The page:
Noodle Soups: 2
Tantrums: 0.5
Sunburn: EXTREME

Day 2 – Thalang – Laksao – Kuon Kham

After riding through the heat the day before, and getting some pretty intense sunburn, we were determined to set off early and beat the heat- at least for a little bit.

The next part of our journey up to Laksao was only 62km but was estimated to take 4-5 hours. This is because of the incredibly poor condition of the road- if you can call it a road. The road is so bad it has been nicknamed “the highway to hell” as it’s made up of dodgy dirt hills, slippery rocks and massive pot holes ready to gobble you up.

Highway to Hell

Highway to Hell

Funnily enough we actually really enjoyed this part of the trip. We felt a bit more comfortable on the bikes by now, so bumping up and down across the ridiculous excuse for “roads” was actually pretty fun. We staggered up and down some serious hills, through the impressive Jurassic Park-esque jungle. All in all there was only one slight issue when I ran into an unfortunately placed rock, but apart from that it was smooth sailing for what we thought would be the toughest stage of the trip. Take THAT Thahkek Loop!

Speed Racer

No Comment.

View from the top(ish)

View from the top(ish)

After having some more noodle soup in Laksao and filling up our hogs with gas, we burnt on up over the mountains to Kuon Kham where we would spend the night before heading down to the Konlor Cave the next day.

Weather: HOT & SUNNY
Road Quality: HORRID
Hours Riding: 8
Fuel stops: 1
Noodle Soups: 2
Sore bums: 2

Day 3 – Kuon Kham – Konlor Cave – Kuon Kham – Vieng Kham

It absolutely bucketed down overnight so we were worried the roads would have turned to slush and we’d get stuck and be absorbed by some sort of swamp monster on the way down to the Konlor cave.  Last seen: doing the Thakhek Loop.  But surprisingly the road was fully paved and in pretty good condition. The only problem was that it continued to rain pretty consistently the whole day.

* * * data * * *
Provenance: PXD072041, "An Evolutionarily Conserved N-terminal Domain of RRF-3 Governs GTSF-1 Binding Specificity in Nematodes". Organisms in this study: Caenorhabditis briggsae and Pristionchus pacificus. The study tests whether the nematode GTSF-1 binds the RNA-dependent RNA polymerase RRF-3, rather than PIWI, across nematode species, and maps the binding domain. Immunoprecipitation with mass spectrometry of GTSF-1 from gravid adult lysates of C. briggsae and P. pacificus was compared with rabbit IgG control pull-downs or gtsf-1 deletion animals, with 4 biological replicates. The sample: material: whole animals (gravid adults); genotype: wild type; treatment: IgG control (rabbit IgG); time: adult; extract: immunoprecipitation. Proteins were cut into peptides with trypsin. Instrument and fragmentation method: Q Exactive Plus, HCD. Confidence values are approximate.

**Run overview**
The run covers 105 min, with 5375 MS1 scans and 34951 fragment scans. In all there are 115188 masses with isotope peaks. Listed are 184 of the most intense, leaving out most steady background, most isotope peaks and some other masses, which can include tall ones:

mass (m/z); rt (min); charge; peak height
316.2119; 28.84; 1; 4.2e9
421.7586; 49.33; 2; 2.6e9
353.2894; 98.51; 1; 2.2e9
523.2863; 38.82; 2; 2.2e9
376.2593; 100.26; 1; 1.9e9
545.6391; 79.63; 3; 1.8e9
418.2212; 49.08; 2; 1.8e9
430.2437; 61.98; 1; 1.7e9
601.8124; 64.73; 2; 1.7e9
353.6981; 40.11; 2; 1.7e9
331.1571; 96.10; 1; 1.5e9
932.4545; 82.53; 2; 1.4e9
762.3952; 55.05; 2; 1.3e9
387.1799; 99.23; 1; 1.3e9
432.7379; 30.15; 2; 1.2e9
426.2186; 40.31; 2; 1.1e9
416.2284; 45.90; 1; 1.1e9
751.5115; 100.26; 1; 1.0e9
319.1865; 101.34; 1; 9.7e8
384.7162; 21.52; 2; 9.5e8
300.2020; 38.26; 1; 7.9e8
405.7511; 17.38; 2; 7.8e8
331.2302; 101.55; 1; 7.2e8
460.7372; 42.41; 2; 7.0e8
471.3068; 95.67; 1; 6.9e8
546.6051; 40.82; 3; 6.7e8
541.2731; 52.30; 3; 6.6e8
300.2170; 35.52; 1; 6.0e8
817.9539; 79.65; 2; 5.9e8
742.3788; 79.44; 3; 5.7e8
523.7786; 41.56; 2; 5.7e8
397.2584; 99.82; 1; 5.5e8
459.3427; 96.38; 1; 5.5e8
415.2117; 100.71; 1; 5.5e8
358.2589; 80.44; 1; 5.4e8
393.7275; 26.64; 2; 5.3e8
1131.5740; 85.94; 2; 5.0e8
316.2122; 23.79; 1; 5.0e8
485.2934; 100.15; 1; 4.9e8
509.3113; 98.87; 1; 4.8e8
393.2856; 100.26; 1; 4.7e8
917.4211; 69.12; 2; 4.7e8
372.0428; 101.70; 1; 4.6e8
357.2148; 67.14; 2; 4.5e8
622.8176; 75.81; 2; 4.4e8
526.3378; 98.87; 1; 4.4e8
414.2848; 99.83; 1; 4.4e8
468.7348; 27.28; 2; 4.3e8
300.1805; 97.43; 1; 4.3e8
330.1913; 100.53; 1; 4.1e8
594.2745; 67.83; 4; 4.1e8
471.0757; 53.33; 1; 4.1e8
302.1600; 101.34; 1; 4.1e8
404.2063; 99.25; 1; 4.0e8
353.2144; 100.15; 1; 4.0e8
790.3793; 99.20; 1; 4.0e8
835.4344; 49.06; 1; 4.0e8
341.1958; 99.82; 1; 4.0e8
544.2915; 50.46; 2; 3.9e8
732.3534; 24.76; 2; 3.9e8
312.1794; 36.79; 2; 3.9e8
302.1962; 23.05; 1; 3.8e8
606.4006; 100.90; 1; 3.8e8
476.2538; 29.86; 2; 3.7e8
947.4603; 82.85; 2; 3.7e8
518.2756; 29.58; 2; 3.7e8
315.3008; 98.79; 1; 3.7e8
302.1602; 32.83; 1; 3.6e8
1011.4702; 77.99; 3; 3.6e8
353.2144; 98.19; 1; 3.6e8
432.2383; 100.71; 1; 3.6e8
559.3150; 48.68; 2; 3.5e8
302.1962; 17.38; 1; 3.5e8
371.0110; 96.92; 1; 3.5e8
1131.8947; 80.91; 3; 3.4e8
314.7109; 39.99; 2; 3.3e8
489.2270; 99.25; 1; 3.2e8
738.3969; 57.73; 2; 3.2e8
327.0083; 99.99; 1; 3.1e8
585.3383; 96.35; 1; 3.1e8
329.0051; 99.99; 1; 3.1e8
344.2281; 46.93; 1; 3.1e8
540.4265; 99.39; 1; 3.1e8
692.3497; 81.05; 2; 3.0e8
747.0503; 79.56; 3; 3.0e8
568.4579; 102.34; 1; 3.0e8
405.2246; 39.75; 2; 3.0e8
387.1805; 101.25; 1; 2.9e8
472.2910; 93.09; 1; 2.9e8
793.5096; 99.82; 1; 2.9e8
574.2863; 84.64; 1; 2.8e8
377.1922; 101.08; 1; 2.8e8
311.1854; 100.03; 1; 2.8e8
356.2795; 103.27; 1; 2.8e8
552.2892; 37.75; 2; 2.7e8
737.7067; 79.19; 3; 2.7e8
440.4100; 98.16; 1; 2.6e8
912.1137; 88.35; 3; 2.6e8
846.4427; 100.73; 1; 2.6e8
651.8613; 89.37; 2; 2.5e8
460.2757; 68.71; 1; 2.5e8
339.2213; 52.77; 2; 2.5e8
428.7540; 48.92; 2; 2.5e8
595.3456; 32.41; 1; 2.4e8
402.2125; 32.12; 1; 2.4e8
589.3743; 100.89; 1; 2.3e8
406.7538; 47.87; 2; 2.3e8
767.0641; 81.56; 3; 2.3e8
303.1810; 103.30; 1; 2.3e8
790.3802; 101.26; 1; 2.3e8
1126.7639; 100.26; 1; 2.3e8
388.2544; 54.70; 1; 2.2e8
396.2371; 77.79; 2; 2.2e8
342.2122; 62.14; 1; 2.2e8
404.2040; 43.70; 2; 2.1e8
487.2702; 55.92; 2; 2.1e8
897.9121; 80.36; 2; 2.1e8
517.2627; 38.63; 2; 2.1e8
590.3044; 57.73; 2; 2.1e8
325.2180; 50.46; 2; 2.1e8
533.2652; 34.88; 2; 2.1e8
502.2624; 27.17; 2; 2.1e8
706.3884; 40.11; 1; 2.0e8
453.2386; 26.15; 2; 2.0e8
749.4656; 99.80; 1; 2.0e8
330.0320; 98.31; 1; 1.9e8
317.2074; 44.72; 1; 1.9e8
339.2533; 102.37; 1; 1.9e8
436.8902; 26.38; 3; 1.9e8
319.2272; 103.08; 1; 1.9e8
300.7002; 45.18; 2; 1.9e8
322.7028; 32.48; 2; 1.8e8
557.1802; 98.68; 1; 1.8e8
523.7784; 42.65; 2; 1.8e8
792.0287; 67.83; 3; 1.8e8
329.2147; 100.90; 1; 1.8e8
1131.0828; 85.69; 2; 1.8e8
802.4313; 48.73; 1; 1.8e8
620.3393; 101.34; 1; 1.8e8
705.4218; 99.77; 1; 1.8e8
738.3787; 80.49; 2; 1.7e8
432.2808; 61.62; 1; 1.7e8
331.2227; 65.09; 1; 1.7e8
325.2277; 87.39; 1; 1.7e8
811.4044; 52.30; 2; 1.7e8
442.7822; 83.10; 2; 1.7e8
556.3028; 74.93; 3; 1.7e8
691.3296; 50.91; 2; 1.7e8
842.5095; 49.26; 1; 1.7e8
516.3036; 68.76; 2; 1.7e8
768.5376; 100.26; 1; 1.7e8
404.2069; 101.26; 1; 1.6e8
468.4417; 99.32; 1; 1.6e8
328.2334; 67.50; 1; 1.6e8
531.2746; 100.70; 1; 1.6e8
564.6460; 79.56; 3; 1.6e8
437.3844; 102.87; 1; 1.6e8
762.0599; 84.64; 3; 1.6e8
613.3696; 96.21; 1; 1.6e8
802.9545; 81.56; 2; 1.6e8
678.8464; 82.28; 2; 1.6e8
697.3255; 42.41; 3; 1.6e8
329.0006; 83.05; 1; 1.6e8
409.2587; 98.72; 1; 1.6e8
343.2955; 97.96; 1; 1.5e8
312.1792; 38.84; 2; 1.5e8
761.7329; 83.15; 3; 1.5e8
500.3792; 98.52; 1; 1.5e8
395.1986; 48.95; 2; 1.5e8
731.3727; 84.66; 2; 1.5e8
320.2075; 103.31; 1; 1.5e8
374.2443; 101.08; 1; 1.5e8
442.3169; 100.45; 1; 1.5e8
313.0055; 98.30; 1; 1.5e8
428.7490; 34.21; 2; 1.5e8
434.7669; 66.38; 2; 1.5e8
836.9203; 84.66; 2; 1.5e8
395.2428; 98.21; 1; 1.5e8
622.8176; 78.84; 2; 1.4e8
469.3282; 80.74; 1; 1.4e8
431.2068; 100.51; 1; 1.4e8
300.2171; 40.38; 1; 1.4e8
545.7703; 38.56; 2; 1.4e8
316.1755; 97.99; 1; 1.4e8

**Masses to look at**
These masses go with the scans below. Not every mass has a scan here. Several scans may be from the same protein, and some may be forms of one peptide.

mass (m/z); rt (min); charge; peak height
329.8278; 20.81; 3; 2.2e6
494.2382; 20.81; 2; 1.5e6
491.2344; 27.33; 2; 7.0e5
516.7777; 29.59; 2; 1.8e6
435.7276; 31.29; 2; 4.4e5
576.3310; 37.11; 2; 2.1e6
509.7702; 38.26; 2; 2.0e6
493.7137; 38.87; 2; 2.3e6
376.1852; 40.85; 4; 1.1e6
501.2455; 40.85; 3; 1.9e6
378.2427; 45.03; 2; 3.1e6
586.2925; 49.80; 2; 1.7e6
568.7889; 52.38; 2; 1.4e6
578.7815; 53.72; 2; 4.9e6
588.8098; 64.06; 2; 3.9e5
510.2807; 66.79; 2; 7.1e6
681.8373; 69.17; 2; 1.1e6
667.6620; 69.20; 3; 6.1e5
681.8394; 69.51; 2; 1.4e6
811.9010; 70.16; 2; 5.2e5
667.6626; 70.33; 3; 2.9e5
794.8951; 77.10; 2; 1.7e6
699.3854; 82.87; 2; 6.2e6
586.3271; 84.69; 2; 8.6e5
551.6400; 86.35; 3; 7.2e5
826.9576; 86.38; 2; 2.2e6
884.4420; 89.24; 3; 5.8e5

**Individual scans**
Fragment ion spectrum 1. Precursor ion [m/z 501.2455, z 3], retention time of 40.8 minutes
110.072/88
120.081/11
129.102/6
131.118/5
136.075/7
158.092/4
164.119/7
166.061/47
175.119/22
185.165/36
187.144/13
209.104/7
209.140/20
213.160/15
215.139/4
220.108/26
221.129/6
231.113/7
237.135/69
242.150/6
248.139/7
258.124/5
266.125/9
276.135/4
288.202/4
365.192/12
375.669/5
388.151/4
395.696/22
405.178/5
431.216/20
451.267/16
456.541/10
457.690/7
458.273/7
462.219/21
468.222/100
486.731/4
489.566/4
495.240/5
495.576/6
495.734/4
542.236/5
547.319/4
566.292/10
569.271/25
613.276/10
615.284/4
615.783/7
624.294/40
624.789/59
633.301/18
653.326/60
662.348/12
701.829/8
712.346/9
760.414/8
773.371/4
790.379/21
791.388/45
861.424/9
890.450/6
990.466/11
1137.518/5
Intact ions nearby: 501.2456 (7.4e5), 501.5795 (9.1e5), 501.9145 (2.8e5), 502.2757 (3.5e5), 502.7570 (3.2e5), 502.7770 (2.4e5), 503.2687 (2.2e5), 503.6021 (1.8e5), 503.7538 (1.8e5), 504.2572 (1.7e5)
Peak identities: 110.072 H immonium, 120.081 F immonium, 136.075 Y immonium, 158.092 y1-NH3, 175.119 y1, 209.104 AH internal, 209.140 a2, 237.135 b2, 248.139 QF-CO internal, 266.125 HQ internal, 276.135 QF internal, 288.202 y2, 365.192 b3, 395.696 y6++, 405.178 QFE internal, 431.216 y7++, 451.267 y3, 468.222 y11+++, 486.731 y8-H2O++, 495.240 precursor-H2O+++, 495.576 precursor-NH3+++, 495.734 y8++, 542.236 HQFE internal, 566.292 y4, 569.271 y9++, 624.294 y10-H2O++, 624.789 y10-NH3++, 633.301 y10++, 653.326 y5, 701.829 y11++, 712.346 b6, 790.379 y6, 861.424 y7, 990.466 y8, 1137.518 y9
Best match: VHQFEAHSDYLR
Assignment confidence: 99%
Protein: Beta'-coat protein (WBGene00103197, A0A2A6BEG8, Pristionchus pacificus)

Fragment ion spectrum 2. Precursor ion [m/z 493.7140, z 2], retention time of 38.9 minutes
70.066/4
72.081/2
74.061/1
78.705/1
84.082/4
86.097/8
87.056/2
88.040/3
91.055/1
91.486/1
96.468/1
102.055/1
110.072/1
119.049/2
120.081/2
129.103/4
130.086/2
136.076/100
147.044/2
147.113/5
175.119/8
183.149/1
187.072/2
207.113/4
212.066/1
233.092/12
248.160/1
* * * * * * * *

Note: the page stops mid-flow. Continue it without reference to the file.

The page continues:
The good news is that the rain gave us a chance to sport our wet-weather gear. Ryan, generally being the sensible member of our little team and also a lover of all out-door gear, wore his responsibly stylish Kathmandu rain jacket. While I, on the other hand, wore a massive purple plastic poncho I bought for $2 in Vientiane- not such a sensible choice. I swear this thing was conspiring against me. Not only did it flap in the wind like a wild angry purple bird, it secretly gathered all the rain it could and created hidden pools in my lap, eventually spilling them at inopportune moments onto my once-dry clothes. By the time we got down to the cave I was soaked, but so was Ryan, so we were even.

Straight off the runways in Milan…

The Konglor cave is probably the biggest attraction for this part of Laos, and the reason most people do the Thakhek Loop. It’s a 7.5 km cave under a mountain with a river flowing through it. It takes about 1.5 hours to get through it by motorized canoe.

Cave from the outside (which it seems just makes it a mountain)

Cave from the outside (which it seems just makes it a mountain)

The cave is massive and dark (as you’d assume a mountain’s undercarriage would be) and has some pretty impressive stalactites and stalagmites. You can rent headlamps if you want to see anything, but even then it’s pretty dark and kind of peaceful just cruising through the darkness.

Inside the cave...

Inside the cave…

The river gets quite shallow at points and you have to get out and wade for a bit. You can also go for a little walk and see a few stalactites and stalagmites that have been lit up.

Out the other side

Out the other side

Post cave.

Post cave.

After the cave (and the obligatory noodle soup for lunch) we sped off back through the mighty mountains to Vieng Kham, our last non-descript town stay before heading back to Thakhek and completing the Thakhek Loop.

Weather: PISSING DOWN
Road Quality: VERY GOOD
Hours Riding: 8ish
Fuel Stops: 1
Noodle Soups: 2
Mega Caves Visited: 1

Day 4 – Vieng Kham – Thakhek

We’d planned it so our last day would be an easy ride down the highway from Vieng Kham back to Thakhek. The highway was pretty standard but we still rode through plenty of little villages with waving children and cows and dogs scattered across the road (the kids waved- not the animals). We left early to beat the heat and arrived back in Thakhek before lunch for a chilled brewski in the shade next to our old friend the mighty Mekong.  Thakhek Loop, tick!

Weather: HOT & SUNNY
Road Quality: FAIR
Hours Riding: 3
Fuel stops: 0
Noodle Soups: 0
Tired Riders: 2

-Asha